Mrs. M. A. Possingham, who passed away on Sunday at Norwood, was an old colonist, having arrived in South Australia in 1840 by the ship Orleana. She was the daughter of the late Mr. William Reeds, of Houghton, and was well known in that township. One sister, Mrs. R. Hounslow, survives, and there are also six children — Messrs. A. T and W. Possingham, Mesdames Maughan and Trebilcock, and Miss Possingham.
South Australian Register Monday 13 March 1899 page 5
ROSE James, Catherine PATTERSON, Mary, daughter, 5 sons inc James, John Simeon, Benjamin
ROSE, Catherine nee PATTERSON
ROSE, John Simeon Died 30 December 1907 at Stirling North, SA
DEATH. - Rose.— On December 31st, at his residence, Traveller's Rest Hotel, Stirling North, John Simeon Rose, beloved husband of Jessy Rose, aged 79 years. A colonist of 68 years. Arrived in the Ollena in 1839. Trusting in the Lord, be passed away to his eternal rest.
Northern Argus Friday 03 January, 1908.
ROSE, Benjamin 1835 at Trowbridge, Wiltshire, England - 27 December 1915 at Edithburgh, SA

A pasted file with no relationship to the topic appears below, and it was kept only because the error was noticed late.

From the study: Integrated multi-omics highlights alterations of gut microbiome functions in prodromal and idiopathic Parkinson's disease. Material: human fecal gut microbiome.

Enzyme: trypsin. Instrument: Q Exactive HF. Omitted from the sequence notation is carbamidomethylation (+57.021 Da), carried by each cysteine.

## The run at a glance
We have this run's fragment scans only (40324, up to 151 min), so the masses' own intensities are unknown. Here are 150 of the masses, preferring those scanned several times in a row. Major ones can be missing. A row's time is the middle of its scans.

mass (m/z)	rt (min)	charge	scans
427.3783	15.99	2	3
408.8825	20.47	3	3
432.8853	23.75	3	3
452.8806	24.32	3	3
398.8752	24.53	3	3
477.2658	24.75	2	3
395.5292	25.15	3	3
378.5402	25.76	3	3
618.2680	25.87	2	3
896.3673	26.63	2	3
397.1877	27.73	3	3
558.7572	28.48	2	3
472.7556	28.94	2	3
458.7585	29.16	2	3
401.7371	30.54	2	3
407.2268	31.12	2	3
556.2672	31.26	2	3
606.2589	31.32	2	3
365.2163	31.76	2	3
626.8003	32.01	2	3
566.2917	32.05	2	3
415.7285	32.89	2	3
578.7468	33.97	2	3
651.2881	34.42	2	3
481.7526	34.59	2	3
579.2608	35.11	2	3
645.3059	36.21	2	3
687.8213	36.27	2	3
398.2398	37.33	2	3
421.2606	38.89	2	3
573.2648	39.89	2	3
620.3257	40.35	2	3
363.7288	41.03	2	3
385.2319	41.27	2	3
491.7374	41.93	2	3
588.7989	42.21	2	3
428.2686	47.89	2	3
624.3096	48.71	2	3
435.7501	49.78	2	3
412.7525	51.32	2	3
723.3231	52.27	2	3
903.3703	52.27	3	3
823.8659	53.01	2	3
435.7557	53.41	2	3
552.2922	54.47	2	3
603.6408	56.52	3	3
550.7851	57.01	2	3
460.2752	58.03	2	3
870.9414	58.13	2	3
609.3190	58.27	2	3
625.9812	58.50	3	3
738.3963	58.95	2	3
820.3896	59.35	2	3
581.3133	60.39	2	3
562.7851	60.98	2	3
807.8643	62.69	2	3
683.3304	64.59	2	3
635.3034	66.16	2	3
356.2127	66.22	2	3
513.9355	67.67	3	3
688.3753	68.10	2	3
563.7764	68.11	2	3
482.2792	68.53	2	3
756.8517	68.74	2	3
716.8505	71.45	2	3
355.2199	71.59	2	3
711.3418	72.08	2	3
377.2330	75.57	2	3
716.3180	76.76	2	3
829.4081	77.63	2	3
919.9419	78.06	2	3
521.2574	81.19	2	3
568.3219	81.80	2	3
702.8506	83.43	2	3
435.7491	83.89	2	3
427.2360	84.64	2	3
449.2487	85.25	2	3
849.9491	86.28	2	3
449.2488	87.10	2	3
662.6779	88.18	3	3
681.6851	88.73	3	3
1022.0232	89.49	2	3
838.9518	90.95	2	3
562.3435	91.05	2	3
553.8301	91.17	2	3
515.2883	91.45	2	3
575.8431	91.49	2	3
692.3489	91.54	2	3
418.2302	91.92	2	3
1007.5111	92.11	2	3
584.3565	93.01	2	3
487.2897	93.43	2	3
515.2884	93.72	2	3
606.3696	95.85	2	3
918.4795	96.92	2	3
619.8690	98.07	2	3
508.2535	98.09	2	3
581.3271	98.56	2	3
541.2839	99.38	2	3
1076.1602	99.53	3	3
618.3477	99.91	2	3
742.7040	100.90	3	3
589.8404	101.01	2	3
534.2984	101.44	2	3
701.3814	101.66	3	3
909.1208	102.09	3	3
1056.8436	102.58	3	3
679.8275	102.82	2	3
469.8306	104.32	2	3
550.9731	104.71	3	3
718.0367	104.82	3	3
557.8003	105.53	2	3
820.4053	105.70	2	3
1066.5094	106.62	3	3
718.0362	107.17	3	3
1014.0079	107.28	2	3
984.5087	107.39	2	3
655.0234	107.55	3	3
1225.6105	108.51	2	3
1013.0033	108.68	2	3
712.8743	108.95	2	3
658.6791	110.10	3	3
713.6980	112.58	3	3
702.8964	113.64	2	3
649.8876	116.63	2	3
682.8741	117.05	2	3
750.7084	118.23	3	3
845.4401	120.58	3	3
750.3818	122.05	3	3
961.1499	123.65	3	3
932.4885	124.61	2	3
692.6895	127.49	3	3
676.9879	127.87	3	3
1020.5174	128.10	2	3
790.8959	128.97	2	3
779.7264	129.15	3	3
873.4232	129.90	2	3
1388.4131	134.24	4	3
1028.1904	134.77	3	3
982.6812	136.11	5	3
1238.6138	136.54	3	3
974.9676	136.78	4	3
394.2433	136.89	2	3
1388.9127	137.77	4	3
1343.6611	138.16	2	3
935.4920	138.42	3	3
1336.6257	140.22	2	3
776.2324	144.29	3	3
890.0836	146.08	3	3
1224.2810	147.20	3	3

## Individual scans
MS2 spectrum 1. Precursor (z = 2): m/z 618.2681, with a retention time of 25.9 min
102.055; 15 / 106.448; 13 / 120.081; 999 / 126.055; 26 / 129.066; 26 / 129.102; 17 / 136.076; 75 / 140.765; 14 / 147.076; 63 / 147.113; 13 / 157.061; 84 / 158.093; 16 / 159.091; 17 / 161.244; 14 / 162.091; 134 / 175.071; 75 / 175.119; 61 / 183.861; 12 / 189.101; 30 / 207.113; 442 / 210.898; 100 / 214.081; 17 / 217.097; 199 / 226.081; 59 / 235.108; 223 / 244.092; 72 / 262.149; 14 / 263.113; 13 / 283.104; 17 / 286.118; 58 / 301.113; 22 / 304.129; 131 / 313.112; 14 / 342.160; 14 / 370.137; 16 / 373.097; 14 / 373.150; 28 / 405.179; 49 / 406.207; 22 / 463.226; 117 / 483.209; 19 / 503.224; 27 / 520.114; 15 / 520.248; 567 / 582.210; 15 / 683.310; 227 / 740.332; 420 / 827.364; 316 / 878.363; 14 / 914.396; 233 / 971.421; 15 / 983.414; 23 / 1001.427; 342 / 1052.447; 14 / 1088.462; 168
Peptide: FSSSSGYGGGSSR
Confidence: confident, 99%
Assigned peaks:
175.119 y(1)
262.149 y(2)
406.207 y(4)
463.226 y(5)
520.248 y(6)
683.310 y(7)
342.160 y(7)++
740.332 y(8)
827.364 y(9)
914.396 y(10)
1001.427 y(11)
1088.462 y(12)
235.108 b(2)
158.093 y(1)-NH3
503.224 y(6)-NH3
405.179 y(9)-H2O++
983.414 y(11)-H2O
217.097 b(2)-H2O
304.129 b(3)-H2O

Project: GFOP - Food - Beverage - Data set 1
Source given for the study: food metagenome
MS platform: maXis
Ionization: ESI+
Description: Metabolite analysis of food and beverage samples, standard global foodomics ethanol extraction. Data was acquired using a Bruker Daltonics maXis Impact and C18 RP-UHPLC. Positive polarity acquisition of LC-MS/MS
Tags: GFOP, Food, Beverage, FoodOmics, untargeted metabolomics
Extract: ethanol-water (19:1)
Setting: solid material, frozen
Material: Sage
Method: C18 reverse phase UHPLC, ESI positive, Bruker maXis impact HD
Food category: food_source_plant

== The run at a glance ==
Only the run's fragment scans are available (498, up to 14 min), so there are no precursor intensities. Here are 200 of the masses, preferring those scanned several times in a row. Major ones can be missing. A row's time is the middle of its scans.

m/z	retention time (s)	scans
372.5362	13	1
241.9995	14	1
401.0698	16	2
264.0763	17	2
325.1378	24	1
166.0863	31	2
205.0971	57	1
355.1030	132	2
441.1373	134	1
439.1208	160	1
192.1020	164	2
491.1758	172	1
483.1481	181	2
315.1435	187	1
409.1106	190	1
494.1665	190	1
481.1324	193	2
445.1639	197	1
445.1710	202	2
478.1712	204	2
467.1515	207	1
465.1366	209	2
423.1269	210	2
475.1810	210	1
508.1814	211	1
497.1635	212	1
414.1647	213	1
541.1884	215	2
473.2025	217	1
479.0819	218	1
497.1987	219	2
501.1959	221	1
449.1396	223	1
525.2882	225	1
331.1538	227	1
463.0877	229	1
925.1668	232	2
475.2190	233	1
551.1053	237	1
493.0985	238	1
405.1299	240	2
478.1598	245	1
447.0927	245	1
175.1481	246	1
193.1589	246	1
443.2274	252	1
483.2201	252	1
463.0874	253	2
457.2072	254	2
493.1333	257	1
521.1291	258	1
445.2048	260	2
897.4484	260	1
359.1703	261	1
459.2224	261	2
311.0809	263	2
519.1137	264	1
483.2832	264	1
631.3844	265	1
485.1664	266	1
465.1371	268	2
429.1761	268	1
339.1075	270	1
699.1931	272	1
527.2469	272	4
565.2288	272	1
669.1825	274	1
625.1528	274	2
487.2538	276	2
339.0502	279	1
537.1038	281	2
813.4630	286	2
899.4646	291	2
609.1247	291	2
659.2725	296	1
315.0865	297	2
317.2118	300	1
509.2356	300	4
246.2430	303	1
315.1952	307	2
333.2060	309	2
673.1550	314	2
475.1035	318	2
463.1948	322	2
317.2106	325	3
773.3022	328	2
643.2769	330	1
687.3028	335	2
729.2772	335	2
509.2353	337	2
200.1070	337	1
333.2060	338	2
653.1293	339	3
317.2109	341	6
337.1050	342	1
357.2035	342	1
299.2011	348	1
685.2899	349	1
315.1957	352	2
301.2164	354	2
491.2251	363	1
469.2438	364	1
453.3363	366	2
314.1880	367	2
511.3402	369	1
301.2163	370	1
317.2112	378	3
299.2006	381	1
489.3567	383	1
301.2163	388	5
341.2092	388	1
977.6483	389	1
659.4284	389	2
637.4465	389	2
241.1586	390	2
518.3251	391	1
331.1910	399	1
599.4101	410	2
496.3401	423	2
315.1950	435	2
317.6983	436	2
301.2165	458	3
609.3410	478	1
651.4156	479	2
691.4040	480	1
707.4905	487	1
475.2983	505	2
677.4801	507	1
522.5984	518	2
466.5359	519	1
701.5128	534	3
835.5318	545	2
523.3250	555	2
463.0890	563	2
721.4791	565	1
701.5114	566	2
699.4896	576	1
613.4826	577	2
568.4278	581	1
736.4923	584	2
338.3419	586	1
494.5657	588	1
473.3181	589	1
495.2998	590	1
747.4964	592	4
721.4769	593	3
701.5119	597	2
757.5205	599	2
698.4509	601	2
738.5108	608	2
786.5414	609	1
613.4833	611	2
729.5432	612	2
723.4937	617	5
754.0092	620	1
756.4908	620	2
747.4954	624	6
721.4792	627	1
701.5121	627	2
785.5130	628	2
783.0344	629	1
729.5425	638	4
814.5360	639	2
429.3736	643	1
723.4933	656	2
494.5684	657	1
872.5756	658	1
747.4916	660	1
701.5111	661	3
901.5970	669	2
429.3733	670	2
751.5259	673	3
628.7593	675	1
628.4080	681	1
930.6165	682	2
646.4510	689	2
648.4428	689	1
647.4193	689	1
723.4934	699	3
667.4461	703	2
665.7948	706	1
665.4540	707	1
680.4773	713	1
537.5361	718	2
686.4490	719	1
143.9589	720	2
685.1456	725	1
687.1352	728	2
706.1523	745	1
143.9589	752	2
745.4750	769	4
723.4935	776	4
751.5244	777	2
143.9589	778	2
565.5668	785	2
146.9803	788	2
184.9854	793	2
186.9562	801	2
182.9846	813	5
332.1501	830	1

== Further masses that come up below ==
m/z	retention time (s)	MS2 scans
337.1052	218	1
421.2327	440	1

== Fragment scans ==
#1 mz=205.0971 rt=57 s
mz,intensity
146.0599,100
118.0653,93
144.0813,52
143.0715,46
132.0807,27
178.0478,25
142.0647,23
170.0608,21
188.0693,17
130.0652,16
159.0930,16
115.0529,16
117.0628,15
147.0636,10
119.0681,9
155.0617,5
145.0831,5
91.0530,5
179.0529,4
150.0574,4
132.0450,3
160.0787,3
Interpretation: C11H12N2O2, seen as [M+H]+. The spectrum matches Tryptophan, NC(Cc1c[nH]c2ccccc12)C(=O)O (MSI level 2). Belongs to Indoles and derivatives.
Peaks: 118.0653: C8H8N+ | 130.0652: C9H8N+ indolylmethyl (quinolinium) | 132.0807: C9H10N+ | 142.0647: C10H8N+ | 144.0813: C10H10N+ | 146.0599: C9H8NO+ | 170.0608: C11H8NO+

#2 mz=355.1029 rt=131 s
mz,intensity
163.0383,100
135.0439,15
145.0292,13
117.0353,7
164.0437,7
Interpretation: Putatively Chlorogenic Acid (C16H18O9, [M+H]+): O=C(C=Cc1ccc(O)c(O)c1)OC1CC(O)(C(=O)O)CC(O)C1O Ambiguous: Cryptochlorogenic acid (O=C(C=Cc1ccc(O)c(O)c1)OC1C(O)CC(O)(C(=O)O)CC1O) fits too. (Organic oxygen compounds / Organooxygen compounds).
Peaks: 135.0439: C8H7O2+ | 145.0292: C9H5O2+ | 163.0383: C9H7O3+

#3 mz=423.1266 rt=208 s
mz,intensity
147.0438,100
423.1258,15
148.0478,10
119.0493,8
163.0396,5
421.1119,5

THE LATE MR. B. ROSE A YORKE PENINSULA PIONEER. The death of Mr. Benjamin Bose occcurred at Edithburgh on December 27. The deceased was one of the early pioneers of Southern Yorke Peninsula. He came to South Australia with his parents in 1840 in the ship Orleana. He was born at Trowbridge, Wiltshire, England in 1835. After an uneventful voyage of six months, the family landed at Port Adelaide and for a time lived in tents on the banks of the River Torrens. Mr. Rose's parents then moved to Happy Valley, where for many years they were engaged in wood carting, &c. As a boy Mr. Rose had a great desire for seafaring life, which no doubt he inherited from his father. The later was engaged in active service at the time of the battle of Waterloo. When the Victorian diggings broke out in 1851 young Rose was one of the number who went to try their luck, but with little success. In 1880 he was married in St. Luke's Church, Adelaide, to Miss Ann Ankor, and for some time after he was employed by the Government Survey Department, in and round Adelaide. In 1870 he went with his wife and children to Yorke Peninsula. They landed at Coobowie in the small ketch Young Surveyor, and went on to Edithburgh, which was then only scrub country, the town being only pegged out. He took up land, which he cleared, and farmed it for about 40 years, after which time he disposed of his farm and went to live in Edithburgh. The deceased was connected with the first steamship service between Edithburgh and Port Adelaide, and for a number of years was a member of the town council, and also a trustee of the Methodist Church. He was the last surviving original trustee, having been appointed in July, 1874. For many years he was a Sunday-school teacher, which office he took in 1875. Throughout his long life Mr. Rose was a staunch temperance advocate. He was a member of the Foresters' Lodge, and Superintendent of the Juvenile Rechabites. During his residence in Edithburgh he gained the respect and esteem of all classes. His last illness was a short and distressing one. An impressive funeral service was conducted by the Rev. Edgar Arnold on December 29, when a large concourse of friends gathered round the grave. On Sunday morning, January 9, the Rev. E. Arnold made special reference to the late Mr. Rose, and preached from the text, "Be ye faithful unto death, and I will give you a crown of life." There was a large congregation. Mr. Rose leaves a widow and seven children—Mrs. W. G. Gillard (Magill), Mrs. G. A. Pegler and Mrs. R. Edwards (Yorketown), Mr. John Rose, Mr. James Rose, Mr. William Rose, and Miss E. Rose (of Edithburgh)—and 15 grand-children.